Industrial Relations In Italy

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loses its ability to be flexible (Mintzberg 1979). According to Minetti (2011) In Italy, a high percentage of companies are family-owned, and particularly given from generation to generation. Companies always faced similar conditions within the economy and therefore focused on formalization. Further, organizations already know external factors such as relationships with suppliers or customers, legal restrictions, competitors, substitutes and market barriers (Porter 2008). Those factors might be known so the company develops reluctance towards change and is hence, limited in growth.

Family-owned businesses aim for high centralization. According to Lawrence (1983), the focus on centralization leads apart from several advantages to three main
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Italy’s rigid labour laws often stand in direct opposition to the natural progression of the complex system related to the labour market, which need constant adaptation to economic changes and transformation in social norms with the consequence that both firms and the workforce are damaged (Melchiorre & Rocca 2013).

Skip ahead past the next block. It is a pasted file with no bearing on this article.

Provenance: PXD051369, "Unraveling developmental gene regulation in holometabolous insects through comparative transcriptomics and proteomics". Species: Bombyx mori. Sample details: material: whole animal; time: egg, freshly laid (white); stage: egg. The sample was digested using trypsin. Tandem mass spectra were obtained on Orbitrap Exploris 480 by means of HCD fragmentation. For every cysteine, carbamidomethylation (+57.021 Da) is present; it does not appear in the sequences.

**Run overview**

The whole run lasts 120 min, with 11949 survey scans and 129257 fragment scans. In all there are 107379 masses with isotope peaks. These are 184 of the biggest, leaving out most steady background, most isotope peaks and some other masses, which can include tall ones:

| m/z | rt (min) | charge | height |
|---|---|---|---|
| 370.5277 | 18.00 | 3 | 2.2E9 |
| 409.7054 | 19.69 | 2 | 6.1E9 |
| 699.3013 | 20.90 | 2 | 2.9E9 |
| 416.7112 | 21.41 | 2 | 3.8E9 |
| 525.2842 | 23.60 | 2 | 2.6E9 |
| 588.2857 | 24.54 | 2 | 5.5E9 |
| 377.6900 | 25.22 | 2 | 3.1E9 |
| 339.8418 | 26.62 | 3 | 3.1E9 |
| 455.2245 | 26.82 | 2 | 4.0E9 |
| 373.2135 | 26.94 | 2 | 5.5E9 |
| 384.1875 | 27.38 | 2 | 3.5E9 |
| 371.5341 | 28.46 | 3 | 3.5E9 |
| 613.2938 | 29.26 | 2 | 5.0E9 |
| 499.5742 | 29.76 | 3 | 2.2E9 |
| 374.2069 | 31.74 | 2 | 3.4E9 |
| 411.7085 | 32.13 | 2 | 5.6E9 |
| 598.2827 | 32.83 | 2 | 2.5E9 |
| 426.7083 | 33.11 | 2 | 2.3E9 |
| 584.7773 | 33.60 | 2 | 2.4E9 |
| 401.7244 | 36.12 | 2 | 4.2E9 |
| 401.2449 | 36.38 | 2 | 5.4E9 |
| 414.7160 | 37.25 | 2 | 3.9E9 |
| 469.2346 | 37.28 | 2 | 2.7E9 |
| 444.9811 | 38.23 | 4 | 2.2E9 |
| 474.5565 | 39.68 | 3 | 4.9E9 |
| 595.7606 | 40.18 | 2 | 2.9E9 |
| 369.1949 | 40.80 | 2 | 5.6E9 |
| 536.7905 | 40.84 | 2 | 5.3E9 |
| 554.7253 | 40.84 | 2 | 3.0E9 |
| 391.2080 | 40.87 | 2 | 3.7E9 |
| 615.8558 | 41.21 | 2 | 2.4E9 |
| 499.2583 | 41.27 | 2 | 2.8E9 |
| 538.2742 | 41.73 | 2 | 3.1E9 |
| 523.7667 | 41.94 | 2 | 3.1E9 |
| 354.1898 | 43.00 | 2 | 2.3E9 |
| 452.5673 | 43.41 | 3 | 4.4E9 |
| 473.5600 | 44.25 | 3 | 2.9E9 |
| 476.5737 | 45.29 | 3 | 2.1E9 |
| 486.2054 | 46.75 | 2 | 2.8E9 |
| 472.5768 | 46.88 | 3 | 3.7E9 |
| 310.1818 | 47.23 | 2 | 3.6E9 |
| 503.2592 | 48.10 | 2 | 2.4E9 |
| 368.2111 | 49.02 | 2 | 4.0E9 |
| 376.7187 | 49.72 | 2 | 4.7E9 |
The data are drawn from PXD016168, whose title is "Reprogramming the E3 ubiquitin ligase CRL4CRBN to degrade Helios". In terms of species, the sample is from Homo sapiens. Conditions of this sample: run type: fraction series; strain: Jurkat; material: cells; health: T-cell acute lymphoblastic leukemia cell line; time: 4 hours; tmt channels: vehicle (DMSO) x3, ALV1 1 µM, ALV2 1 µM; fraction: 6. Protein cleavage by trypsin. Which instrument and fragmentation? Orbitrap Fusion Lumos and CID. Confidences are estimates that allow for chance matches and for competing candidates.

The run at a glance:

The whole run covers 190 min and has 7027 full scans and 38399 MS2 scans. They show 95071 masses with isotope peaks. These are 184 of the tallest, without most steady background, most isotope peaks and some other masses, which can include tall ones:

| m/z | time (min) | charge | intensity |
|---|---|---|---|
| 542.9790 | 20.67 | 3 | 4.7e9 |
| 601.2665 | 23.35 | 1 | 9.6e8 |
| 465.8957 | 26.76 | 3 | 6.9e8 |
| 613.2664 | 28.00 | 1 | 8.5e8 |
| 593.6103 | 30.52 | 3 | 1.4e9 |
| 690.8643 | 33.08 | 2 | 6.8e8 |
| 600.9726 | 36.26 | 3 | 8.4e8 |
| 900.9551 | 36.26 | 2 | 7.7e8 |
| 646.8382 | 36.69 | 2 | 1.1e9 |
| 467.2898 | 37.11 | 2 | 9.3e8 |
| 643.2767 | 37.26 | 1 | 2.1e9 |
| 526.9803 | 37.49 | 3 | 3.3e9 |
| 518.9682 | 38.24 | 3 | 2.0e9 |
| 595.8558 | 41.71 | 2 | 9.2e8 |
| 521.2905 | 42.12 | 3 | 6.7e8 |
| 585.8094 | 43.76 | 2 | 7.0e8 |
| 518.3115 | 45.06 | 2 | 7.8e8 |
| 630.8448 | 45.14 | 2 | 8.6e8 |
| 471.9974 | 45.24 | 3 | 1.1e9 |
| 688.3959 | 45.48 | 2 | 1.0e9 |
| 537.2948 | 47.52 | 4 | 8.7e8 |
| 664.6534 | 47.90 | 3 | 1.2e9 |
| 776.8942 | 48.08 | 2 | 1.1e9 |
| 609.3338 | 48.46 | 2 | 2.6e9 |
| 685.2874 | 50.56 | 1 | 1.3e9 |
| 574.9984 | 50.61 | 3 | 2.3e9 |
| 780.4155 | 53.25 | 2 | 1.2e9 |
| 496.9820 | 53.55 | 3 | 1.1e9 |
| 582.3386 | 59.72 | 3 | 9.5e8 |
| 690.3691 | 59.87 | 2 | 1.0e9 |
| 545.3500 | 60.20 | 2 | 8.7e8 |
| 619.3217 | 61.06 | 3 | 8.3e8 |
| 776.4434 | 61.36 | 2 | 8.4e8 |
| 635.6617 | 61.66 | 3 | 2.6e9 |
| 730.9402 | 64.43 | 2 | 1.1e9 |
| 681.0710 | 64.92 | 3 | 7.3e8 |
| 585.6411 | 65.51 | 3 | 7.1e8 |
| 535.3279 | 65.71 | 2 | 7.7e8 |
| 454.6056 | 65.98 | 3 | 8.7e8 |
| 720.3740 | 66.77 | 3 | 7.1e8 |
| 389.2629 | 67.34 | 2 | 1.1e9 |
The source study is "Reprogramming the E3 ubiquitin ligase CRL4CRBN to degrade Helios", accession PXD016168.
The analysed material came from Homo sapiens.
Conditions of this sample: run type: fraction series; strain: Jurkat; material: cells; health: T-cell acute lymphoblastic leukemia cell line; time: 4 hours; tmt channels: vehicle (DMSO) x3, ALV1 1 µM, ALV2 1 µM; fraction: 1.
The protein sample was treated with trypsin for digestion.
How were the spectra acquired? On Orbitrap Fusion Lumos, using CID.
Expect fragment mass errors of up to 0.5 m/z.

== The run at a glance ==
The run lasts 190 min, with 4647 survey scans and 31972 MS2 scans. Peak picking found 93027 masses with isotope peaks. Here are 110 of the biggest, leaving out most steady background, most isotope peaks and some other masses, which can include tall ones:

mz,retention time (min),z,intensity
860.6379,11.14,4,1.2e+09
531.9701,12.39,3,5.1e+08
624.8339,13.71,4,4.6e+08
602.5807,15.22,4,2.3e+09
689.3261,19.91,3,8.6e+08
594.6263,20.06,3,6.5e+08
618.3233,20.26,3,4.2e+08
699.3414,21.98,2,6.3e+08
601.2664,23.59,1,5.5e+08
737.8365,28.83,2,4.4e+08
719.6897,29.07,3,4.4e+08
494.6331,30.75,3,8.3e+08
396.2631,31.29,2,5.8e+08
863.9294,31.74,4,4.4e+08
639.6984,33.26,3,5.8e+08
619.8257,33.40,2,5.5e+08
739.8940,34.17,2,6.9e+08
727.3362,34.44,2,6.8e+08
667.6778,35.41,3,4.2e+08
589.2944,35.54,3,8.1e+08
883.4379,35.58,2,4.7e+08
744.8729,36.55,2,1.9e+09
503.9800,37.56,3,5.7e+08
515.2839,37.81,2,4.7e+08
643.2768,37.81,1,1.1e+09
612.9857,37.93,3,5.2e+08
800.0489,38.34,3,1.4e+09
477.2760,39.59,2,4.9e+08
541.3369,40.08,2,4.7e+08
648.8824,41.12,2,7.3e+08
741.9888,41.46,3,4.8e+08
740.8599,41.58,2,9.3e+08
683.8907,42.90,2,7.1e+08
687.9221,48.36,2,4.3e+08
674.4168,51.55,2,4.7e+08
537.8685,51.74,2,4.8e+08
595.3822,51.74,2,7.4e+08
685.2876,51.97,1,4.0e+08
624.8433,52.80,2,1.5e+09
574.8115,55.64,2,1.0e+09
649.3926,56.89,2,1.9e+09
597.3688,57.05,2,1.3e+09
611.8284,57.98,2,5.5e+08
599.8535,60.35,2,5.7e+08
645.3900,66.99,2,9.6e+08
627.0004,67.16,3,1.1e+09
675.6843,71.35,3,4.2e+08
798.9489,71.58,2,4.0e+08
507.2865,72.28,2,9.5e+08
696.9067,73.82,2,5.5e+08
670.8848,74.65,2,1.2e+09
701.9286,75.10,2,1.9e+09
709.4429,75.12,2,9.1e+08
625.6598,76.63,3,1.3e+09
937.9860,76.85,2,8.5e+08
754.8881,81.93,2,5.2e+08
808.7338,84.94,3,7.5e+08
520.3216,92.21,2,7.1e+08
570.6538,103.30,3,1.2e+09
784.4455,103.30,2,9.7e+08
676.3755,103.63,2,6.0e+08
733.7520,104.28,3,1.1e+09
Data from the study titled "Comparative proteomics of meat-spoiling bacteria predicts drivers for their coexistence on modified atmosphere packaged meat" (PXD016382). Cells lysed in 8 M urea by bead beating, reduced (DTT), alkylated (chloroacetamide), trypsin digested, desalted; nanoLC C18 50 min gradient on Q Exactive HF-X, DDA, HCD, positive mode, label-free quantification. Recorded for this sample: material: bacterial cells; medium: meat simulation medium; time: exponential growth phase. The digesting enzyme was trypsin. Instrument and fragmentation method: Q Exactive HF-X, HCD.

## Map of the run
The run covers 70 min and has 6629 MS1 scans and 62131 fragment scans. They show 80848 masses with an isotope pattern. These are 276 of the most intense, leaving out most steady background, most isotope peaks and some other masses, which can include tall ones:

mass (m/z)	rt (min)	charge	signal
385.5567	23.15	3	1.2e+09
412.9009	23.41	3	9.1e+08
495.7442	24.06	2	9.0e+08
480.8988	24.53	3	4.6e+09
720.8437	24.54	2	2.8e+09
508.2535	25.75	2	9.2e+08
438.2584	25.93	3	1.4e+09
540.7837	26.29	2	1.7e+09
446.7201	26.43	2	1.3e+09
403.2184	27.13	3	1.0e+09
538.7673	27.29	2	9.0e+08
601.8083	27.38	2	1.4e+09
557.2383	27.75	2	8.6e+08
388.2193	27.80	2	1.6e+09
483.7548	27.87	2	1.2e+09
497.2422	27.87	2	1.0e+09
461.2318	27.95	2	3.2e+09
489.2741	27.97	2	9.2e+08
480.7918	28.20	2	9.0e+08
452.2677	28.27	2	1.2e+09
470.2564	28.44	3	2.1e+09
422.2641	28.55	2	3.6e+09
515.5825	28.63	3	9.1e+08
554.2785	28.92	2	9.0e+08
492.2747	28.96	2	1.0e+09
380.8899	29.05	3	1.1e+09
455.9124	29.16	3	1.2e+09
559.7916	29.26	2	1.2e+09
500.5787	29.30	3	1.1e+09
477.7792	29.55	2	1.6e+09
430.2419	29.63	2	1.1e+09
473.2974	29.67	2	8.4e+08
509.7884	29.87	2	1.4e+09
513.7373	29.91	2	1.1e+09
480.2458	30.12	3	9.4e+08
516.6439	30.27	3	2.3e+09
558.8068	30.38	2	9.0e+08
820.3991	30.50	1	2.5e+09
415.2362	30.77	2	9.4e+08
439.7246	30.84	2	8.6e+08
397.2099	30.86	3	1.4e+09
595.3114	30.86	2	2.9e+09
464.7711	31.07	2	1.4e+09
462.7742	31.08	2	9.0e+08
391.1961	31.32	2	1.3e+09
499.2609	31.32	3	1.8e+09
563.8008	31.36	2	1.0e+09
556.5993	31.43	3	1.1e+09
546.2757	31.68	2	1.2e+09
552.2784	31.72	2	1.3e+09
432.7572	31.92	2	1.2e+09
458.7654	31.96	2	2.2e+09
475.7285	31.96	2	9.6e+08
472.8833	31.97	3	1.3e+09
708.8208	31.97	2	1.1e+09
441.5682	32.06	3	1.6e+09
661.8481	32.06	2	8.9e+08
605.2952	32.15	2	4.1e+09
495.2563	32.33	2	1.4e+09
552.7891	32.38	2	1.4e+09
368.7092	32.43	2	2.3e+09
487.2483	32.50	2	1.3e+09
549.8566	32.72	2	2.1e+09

High taxes on labour discourage employment: the Italy’s tax wedge, according to Eurostat, is the fourth largest in the Eurozone and the highest referring to its implicit tax rate on labour. In addition, Italy’s service sector is heavily cartelized: the amount of regulation in the professional service sector has remained the highest during the years (OECD 2012): this erects barriers to new competition and increases the levels of bureaucracy. Among the several examples, taxis and pharmacists can be cited as one of the most protected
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Employers have little choice in setting wages because national collective bargaining contracts by sector regulate workers’ pay across the entire country. These contracts define minimum wages every two years for entire industries, ignoring the differences in costs of living and the divergences in labour productivity between regions (Amendola, Vecchi & Al Kiswani 2009).
Special attention is required for regulations concerning dismissal that are the most restrictive laws relating to the labour market: the most important is the Article 18 of the Statuto dei Lavoratori (Workers Statute), which is applied to all workers on full-time permanent contracts employed within businesses with more than 15 employees. In order to terminate an employee’s full-time permanent contract, the law states that the employer must demonstrates that the employee in question has failed in fulfilling his expected performance and he must prove concrete negligence of the employee in carrying out the work’s obligations. If a labour judge states that there was no just cause for dismissal, Article 18 requires the employer to rehire the employee and compensate him or her for all lost wages and social contributions (Melchiorre & Rocca 2013). Italy is the only country in Europe that does not offer the employer a choice between reintegrating the employee and paying an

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